You are currently using an unsupported web browser. For the best experience using the Talent Manager website please consider upgrading your browser.

The Making of African Apocalypse by Rob Lemkin featuring Femi Nylander - Grierson Best Arts Doc Nominees 2021

We were making a BBC Arena arts documentary, but it ended up being so much more. We had set out to make a non-fiction retelling of Joseph Conrad’s classic exposé of colonialism, Heart of Darkness. Rather than steaming up the Congo in search of Mr Kurtz (or up the Mekong towards Marlon Brando in Apocalypse Now), we were going to cross a thousand miles of parched Sahel in Niger, West Africa to find the grave of one Paul Voulet, a French captain who descended into his own very bloody Heart of Darkness just as Conrad wrote his novel in 1899.

Our first problem was travelling to Niger: it’s really dangerous! In recent years, thousands have been killed by jihadists including dozens of foreign visitors like us. The threat of kidnap is among the highest in the world. Our military escort was bigger than our crew.

Thanks to a long development supported by the BFI Doc Society Documentary Film Fund, we were able to make two research trips across Niger before we made the journey for real with a full crew. So, the government authorities had got to know us and trust us, but more importantly so had the communities who lived along the route of Voulet’s murderous invasion.

Incredibly, his trail of massacres charts the exact course of the country’s main highway today. The place names are drily recorded in military dispatches now held at the French colonial archives in Aix-en-Provence. Five hundred women and children hanged from trees, desert wells stuffed with corpses, all the horrors of what Conrad calls ‘the Conquest of the Earth’.

But what would we find of that today, 120 years later? The answer is, more than you could ever imagine. At every town and village, we met people, old and young, with a very direct connection to Voulet’s monstrous campaign. Old people whose grandparents were there, but also young schoolkids who cried as they retold the story of the killing of their great-great-grandparents.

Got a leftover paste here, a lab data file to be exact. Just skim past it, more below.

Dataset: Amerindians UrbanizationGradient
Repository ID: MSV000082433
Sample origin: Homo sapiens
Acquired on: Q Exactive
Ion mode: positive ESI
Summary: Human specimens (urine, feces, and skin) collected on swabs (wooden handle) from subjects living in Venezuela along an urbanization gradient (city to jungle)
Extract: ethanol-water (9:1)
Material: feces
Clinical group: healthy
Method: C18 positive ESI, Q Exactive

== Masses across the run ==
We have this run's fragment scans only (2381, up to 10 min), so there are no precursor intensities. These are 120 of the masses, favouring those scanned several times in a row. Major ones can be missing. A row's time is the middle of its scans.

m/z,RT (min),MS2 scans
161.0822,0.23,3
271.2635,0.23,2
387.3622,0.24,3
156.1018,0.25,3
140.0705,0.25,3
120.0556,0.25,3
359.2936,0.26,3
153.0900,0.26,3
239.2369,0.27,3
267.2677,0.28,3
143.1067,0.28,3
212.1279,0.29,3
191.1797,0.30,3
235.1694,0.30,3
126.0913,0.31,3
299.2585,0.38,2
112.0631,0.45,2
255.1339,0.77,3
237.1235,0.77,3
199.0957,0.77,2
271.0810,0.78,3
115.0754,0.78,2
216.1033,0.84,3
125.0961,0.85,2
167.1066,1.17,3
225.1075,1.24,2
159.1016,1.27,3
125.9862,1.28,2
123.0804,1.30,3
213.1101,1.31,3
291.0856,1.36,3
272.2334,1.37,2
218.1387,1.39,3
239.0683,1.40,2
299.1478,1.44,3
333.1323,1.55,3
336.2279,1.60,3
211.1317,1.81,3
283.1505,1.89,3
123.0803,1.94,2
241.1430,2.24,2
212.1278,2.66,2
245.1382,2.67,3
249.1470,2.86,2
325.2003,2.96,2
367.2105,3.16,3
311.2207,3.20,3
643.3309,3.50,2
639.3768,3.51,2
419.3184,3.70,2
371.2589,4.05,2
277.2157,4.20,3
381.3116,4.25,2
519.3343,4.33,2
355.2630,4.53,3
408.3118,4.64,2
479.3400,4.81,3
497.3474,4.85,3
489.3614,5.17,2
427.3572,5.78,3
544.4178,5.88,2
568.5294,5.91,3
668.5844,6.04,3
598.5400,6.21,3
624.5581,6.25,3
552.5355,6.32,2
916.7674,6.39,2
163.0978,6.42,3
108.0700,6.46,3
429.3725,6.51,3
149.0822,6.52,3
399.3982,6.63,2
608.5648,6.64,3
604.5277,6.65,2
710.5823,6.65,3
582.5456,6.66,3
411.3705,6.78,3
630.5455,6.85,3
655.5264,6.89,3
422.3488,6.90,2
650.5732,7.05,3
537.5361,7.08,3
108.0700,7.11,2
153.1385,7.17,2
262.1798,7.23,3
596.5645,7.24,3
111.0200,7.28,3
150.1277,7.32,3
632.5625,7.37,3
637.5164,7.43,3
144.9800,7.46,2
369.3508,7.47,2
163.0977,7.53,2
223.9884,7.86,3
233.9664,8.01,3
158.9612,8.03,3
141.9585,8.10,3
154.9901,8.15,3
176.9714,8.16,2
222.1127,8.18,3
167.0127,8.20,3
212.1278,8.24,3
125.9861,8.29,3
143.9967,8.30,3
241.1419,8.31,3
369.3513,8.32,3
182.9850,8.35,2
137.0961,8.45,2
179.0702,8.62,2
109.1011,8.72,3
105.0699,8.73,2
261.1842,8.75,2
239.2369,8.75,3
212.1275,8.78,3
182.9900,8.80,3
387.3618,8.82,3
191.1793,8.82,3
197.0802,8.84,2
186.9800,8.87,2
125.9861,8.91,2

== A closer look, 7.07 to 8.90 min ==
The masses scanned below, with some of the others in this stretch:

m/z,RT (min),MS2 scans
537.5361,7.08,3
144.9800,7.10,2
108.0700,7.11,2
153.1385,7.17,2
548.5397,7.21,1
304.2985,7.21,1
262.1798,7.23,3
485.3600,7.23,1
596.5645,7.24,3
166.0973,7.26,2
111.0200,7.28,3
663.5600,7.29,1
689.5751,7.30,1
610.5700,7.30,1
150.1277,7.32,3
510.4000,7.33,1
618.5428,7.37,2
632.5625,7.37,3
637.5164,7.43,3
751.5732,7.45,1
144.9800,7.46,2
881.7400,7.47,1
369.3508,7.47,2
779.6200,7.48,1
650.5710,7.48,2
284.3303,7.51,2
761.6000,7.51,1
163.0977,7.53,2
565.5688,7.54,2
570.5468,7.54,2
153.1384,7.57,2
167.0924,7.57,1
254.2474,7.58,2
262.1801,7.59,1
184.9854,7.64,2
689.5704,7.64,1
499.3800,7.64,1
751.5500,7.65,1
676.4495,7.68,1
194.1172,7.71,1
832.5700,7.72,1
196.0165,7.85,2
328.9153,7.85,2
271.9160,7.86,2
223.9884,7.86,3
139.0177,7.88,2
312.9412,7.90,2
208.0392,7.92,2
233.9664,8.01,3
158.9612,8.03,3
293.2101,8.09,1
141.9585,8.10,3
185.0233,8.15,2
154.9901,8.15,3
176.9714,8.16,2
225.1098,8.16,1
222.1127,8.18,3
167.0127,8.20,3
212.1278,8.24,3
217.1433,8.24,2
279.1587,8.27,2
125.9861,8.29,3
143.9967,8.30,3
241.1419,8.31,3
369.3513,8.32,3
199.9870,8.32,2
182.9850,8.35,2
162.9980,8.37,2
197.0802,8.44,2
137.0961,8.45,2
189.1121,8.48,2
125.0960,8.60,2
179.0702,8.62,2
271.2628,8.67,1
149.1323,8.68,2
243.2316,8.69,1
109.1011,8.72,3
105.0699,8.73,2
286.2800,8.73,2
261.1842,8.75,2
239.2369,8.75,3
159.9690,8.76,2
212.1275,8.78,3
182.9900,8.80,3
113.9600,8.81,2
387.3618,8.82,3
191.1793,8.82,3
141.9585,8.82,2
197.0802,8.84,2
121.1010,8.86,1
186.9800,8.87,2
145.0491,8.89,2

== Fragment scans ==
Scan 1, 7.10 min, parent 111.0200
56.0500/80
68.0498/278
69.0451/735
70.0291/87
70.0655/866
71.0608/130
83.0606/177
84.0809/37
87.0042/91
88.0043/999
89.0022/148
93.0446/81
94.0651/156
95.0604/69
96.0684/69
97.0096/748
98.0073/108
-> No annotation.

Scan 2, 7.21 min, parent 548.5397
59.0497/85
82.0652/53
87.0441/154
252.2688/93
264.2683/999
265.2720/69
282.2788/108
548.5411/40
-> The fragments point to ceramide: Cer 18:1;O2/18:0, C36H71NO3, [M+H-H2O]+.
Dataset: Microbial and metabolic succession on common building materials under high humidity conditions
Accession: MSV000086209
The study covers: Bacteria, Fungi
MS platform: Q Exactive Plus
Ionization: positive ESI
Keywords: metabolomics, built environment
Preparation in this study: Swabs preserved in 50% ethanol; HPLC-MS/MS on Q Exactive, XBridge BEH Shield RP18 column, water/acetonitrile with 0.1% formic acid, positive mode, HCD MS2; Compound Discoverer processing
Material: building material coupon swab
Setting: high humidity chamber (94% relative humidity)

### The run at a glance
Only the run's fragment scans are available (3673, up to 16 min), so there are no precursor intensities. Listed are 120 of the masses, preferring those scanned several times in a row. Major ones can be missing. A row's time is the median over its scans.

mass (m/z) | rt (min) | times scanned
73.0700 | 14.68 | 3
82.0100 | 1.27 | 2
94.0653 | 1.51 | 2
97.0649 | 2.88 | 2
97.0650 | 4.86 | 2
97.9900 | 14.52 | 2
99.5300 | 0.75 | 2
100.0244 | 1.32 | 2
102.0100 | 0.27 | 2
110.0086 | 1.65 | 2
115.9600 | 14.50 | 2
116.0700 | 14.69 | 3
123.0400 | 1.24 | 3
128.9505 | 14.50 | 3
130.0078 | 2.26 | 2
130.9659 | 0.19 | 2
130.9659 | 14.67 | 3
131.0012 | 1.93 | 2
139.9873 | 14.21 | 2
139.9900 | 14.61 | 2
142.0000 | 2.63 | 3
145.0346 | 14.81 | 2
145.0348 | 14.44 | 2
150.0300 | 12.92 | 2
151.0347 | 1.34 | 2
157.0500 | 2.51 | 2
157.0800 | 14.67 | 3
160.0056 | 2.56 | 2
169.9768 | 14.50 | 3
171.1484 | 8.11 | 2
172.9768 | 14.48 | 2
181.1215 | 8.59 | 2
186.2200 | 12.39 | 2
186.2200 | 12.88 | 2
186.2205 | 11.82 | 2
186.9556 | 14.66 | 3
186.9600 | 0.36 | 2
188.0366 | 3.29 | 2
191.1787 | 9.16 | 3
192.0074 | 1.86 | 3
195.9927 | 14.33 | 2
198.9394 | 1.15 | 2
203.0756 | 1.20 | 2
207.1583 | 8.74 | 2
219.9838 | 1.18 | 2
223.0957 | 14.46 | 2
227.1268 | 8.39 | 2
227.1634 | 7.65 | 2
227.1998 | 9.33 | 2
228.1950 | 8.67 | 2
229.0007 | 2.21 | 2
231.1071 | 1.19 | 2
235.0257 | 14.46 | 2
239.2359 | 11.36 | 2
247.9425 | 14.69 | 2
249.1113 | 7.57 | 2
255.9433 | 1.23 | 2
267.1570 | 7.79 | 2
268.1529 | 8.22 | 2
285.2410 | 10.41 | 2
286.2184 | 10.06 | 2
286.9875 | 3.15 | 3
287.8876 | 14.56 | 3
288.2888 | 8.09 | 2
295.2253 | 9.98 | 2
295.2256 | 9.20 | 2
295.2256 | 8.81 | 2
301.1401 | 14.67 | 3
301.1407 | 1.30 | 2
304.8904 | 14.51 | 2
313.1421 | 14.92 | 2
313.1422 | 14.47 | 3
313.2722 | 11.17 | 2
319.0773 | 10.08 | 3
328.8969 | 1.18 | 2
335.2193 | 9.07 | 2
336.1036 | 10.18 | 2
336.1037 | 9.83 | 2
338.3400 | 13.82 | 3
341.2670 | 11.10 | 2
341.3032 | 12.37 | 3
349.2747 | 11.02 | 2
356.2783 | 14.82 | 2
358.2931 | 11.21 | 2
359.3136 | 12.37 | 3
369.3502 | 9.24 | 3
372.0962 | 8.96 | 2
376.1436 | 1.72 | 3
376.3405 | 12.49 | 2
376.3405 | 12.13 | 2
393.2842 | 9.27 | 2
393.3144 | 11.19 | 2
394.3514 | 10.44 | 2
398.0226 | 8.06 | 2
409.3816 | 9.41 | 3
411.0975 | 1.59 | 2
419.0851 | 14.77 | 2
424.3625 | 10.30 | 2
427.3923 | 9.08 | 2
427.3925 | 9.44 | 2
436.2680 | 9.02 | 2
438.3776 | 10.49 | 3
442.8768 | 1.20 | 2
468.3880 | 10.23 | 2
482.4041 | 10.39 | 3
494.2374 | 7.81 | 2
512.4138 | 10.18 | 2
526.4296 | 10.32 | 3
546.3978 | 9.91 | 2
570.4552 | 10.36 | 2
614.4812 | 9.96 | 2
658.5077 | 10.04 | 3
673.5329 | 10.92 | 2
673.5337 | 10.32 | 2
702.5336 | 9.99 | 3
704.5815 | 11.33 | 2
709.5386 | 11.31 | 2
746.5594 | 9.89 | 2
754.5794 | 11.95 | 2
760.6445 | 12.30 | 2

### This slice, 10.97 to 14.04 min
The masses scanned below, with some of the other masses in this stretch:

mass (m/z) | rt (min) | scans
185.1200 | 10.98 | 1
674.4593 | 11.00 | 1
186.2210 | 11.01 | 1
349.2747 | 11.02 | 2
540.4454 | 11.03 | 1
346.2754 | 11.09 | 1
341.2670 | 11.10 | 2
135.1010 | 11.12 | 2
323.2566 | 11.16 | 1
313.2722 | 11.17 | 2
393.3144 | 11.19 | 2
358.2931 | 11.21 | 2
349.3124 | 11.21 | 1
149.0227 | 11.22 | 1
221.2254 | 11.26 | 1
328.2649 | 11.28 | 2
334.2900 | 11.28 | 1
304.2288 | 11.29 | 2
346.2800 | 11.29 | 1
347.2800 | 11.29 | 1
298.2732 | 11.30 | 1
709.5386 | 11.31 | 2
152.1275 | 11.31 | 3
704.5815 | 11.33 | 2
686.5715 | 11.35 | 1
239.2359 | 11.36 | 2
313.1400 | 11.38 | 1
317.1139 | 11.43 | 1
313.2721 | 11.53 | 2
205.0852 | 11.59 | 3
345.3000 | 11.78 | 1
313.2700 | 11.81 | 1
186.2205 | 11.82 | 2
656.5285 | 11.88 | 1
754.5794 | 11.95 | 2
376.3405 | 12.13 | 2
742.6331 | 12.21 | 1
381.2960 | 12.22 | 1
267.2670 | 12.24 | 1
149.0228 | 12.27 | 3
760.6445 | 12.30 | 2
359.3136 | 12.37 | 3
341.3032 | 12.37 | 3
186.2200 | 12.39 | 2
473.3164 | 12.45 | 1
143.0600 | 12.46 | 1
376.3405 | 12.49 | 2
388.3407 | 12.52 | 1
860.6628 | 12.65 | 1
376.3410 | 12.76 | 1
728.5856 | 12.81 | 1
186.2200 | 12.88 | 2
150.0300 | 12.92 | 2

What made our contributors’ testimony so powerful was that for all of them, without exception, they were not talking about History: the day that Voulet came was the beginning of their Present. Niger is one of the world’s poorest countries.

But we didn’t want to end on a disillusioned downbeat like Conrad. During our journey, we discovered Niger is one of the sunniest places on earth and where the world’s first solar-powered machine was built. We saw the beginnings of a movement to make renewable solar energy a way out of postcolonial domination – Light in the Heart of Darkness.

After we returned from Niger, George Floyd was murdered, and the Black Lives Matter movement resurged. BLM protests were happening all around us as we edited. So, we felt we had to seize the moment and bring our journey into the past right up to all our presents and futures.

Our film ends with Femi amidst a large BLM demonstration in his hometown of Oxford, set to a thrilling and inspiring score by the incredible composer Tunde Jegede, whose music throughout the film delivered so many different things: intimacy, poignancy, epic grandeur, horror, and sometimes, most tellingly for a film about the ghosts of the past, an otherworldly spookiness.

See Rob Lemkin's film here

Need Help?